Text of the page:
A spokeswoman for the Icelandic Civil Protection Authority said three tourists were injured while crossing rugged terrain in Iceland on Wednesday night en route to a volcanic eruption.
The injuries, including a broken ankle, were not serious, but spokeswoman Hjordis Gud stressed the risks tourists face when attempting to hike into the lava flowing from Fágradalfjar volcano in southwestern Iceland. Mundsdottir said in an interview on Thursday.
“We tell people that even though they know it’s spectacular and there’s nothing like it, they should be careful and be prepared before they go,” said Gudmundsdottir. rice field.
She said the hike to and from the area takes about five hours and may require traversing lava that is still fragile and hot below the surface since the volcano erupted last year. It also warns of sudden gas contamination near the eruption site.
“We try to tell people that it’s not just a walk in the park,” he said. “People need to pay attention and wear good clothes and good shoes. I try to tell both of my friends about it.”
A tourist with a broken ankle was taken to hospital by helicopter, Gudmundsdottir said. Two others were rescued from the volcano by car, she said.
Gudmundsdottir said he expects more tourists to arrive in the coming days, especially after sunset, when fiery lava fills the Icelandic night sky.
“I don’t know how many people were there, but I know it was a lot. I know there will be more the next day,” she said. I know you can’t say ‘To’, we haven’t locked the place.”
Lava began to flow on Wednesday from cracks in the ground around Fagradalfjar, near the town of Grindavik on the Reykjanes peninsula, the Icelandic government said. statementThe eruption came after intense seismic activity over the past few days, the statement said.
The government said the eruption was considered “relatively small” and poses little risk to populated areas and critical infrastructure. Fissure eruptions typically do not lead to large explosions or massive ash columns into the stratosphere, the statement said.
However, the government said it was advising people not to visit the site. The eruption site is “a dangerous area and conditions can change rapidly,” said the Ministry of Civil Protection and Emergency Management. statement on thursday.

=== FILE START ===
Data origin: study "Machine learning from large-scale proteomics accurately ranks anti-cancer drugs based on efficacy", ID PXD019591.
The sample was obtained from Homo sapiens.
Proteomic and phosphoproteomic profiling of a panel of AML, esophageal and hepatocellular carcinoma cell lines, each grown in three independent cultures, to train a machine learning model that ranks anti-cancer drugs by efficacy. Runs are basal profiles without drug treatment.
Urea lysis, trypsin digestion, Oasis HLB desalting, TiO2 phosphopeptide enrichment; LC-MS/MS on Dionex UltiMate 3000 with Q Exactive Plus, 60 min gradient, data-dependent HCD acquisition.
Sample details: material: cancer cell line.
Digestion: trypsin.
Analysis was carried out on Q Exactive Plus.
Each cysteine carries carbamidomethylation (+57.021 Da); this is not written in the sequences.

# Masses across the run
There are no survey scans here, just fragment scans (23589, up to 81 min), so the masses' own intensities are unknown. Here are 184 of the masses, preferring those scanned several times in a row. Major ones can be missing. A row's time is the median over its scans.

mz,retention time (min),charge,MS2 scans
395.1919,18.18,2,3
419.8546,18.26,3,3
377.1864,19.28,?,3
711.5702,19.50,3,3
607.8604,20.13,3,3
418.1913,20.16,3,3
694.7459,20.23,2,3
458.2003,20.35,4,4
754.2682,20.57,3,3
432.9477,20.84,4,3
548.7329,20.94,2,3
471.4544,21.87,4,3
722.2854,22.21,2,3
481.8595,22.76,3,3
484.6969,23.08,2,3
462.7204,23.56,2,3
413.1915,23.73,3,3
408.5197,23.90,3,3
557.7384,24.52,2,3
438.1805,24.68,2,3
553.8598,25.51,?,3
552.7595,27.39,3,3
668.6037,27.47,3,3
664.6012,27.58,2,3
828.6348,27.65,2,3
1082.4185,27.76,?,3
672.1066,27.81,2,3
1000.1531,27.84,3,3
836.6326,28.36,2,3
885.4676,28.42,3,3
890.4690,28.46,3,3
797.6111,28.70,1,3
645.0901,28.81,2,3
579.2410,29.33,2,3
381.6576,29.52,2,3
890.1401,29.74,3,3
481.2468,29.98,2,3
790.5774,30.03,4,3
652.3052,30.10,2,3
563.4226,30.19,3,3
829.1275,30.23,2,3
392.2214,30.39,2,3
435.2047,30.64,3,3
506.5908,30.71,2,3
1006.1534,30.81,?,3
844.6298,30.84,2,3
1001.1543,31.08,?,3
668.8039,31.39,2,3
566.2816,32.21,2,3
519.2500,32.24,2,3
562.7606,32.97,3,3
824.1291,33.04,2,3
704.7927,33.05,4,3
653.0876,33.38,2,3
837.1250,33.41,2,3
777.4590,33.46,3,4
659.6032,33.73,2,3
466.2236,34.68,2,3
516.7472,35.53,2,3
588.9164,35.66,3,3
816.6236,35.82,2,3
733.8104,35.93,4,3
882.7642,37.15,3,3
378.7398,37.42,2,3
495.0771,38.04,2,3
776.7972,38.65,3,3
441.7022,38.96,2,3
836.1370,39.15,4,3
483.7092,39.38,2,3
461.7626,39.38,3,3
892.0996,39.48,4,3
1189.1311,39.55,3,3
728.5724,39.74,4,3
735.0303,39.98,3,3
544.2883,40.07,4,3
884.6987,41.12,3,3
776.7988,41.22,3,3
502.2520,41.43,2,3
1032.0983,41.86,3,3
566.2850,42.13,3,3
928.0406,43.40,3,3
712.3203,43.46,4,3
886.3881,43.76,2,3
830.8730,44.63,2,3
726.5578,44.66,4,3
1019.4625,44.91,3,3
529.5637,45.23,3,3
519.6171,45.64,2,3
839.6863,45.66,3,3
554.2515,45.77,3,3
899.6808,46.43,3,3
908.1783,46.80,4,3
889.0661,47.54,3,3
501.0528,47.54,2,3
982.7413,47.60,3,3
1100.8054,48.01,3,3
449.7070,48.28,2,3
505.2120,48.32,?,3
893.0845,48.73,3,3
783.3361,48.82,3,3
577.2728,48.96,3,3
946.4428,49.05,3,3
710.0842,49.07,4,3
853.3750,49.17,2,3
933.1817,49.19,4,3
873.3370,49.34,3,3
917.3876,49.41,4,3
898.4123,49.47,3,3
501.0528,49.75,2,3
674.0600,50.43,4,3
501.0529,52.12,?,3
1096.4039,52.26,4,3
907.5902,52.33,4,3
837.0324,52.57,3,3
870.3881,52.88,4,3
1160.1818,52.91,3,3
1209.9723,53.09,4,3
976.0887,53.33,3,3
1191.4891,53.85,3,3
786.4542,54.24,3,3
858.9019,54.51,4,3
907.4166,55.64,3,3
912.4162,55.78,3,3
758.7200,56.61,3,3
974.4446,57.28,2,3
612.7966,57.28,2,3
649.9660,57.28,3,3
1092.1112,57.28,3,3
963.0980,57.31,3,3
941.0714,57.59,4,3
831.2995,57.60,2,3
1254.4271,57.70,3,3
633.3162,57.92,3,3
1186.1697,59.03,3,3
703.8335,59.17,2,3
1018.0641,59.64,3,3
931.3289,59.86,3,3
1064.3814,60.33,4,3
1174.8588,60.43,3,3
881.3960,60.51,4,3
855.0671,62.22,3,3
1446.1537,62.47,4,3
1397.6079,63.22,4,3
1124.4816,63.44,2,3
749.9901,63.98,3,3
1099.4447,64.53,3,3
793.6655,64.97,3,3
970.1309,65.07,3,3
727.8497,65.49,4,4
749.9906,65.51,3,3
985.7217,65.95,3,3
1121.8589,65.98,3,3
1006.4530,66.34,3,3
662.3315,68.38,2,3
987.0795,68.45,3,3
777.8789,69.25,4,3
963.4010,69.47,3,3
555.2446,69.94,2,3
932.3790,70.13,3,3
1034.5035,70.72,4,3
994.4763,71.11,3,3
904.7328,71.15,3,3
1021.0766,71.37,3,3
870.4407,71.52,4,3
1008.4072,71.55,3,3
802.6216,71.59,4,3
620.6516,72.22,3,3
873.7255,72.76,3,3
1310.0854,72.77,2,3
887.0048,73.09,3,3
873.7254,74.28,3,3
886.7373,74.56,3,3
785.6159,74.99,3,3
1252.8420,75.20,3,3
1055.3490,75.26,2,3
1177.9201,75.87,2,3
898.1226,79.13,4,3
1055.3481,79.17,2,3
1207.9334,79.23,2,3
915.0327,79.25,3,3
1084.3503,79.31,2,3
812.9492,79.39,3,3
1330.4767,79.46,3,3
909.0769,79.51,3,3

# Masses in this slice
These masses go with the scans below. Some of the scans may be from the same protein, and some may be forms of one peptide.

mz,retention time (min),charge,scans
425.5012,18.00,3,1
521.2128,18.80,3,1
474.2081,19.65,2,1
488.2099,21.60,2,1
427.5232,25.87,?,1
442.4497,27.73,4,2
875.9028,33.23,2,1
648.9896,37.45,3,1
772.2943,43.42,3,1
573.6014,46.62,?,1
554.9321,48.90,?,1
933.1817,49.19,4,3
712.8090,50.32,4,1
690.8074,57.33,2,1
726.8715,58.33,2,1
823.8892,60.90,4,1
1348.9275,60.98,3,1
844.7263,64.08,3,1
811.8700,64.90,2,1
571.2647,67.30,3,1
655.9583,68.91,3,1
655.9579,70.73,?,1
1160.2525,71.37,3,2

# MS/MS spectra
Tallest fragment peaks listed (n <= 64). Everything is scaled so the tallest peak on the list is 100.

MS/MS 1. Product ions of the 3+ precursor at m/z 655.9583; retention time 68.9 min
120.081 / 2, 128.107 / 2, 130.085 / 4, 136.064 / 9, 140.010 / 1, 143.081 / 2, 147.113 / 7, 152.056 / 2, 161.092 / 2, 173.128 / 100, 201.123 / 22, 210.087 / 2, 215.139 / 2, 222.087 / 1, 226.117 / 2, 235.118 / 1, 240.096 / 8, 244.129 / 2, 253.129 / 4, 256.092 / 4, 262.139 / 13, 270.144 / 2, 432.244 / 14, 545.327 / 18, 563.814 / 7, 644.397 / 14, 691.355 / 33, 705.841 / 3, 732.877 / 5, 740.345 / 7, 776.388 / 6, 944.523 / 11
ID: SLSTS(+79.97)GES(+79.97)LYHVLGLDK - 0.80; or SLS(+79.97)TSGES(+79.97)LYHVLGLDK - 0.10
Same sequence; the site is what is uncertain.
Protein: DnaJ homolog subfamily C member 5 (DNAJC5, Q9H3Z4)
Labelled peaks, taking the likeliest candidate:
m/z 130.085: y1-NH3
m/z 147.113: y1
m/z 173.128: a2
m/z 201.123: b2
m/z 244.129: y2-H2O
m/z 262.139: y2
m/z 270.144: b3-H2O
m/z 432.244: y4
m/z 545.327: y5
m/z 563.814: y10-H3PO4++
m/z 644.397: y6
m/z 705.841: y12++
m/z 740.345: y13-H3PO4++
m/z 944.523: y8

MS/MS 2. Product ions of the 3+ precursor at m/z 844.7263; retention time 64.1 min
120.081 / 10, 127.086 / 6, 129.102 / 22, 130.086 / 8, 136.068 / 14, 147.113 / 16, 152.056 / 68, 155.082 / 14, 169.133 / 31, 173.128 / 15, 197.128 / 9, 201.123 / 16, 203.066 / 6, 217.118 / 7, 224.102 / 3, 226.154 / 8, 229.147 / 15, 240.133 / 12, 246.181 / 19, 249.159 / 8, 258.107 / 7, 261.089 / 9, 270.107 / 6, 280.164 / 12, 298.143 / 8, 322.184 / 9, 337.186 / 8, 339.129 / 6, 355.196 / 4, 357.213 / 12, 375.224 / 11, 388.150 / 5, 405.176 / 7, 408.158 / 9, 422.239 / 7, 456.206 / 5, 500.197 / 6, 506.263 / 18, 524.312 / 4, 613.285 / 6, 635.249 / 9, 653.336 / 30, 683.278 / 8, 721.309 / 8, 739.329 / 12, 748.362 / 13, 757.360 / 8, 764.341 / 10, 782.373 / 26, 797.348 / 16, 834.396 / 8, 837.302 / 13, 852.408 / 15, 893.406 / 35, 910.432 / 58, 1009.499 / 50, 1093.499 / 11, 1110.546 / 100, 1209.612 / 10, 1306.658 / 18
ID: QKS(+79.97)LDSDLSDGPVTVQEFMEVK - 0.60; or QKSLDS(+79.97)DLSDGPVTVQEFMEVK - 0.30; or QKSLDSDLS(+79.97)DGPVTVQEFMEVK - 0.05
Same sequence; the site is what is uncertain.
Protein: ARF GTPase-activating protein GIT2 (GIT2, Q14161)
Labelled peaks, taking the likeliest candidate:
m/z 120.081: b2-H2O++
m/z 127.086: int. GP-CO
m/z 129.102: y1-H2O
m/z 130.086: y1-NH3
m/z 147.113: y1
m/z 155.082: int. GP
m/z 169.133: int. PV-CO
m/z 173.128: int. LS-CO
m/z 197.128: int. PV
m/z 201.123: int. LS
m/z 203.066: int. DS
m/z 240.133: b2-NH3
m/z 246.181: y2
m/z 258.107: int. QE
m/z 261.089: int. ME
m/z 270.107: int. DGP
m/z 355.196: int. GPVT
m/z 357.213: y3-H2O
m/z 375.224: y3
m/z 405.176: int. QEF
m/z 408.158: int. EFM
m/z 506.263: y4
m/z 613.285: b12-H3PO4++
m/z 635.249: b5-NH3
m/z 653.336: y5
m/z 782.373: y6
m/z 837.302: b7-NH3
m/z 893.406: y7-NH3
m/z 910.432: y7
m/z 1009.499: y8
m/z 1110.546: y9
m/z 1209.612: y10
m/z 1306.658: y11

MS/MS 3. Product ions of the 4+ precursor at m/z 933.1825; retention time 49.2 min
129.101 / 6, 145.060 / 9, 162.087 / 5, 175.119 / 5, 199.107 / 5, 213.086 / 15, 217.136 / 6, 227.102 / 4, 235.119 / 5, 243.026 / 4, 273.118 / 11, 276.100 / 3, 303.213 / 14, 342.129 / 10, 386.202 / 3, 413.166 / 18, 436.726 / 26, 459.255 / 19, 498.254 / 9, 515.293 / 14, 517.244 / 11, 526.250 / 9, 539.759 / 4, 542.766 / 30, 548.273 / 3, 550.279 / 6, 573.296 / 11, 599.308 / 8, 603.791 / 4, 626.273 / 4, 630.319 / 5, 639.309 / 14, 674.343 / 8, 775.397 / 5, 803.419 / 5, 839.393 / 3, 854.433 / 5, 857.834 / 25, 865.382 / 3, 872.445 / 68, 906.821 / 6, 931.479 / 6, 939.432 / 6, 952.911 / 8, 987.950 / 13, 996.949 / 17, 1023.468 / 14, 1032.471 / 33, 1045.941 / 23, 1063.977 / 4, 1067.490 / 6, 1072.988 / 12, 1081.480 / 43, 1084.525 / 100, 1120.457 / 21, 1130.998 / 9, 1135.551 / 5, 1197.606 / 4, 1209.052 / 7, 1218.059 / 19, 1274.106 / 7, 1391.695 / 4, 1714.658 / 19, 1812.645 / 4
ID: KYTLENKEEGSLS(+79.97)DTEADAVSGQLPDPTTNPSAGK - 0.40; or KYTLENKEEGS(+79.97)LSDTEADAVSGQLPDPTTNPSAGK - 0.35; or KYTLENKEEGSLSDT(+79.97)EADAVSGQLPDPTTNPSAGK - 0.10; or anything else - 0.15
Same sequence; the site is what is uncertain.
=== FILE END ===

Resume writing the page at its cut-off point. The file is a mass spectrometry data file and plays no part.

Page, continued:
As the winds recede, toxic gases can build up, new lava fountains can open with little warning, and accumulated lava can quickly flow across the ground.
The rift is about nine miles from Keflavik Airport, a major transportation hub, and about 16 miles from the Reykjavik metropolitan area, according to the government.
“Since the series of earthquakes started last weekend, we expected an eruption somewhere in the region,” Icelandic Prime Minister Katrin Jakobsdottir said in a statement. “Of course, we continue to monitor the situation closely and are also benefiting from the experience gained from last year’s eruption.”
Iceland has a long history of volcanic activity, with over 30 active volcanoes. The country straddles her two tectonic plates, which are separated by an undersea mountain range and ooze hot molten rock, or magma. Earthquakes occur when magma breaks through plates.
Keflavik Airport said on its website on Thursday that there were no disruptions to incoming or departing flights.
Icelandair also tried to reassure passengers that flights were not disrupted after it advertised the volcanic eruption on Facebook, writing on Wednesday: “Icelandic summer is getting hot!” It included a link to live stream of the eruption site.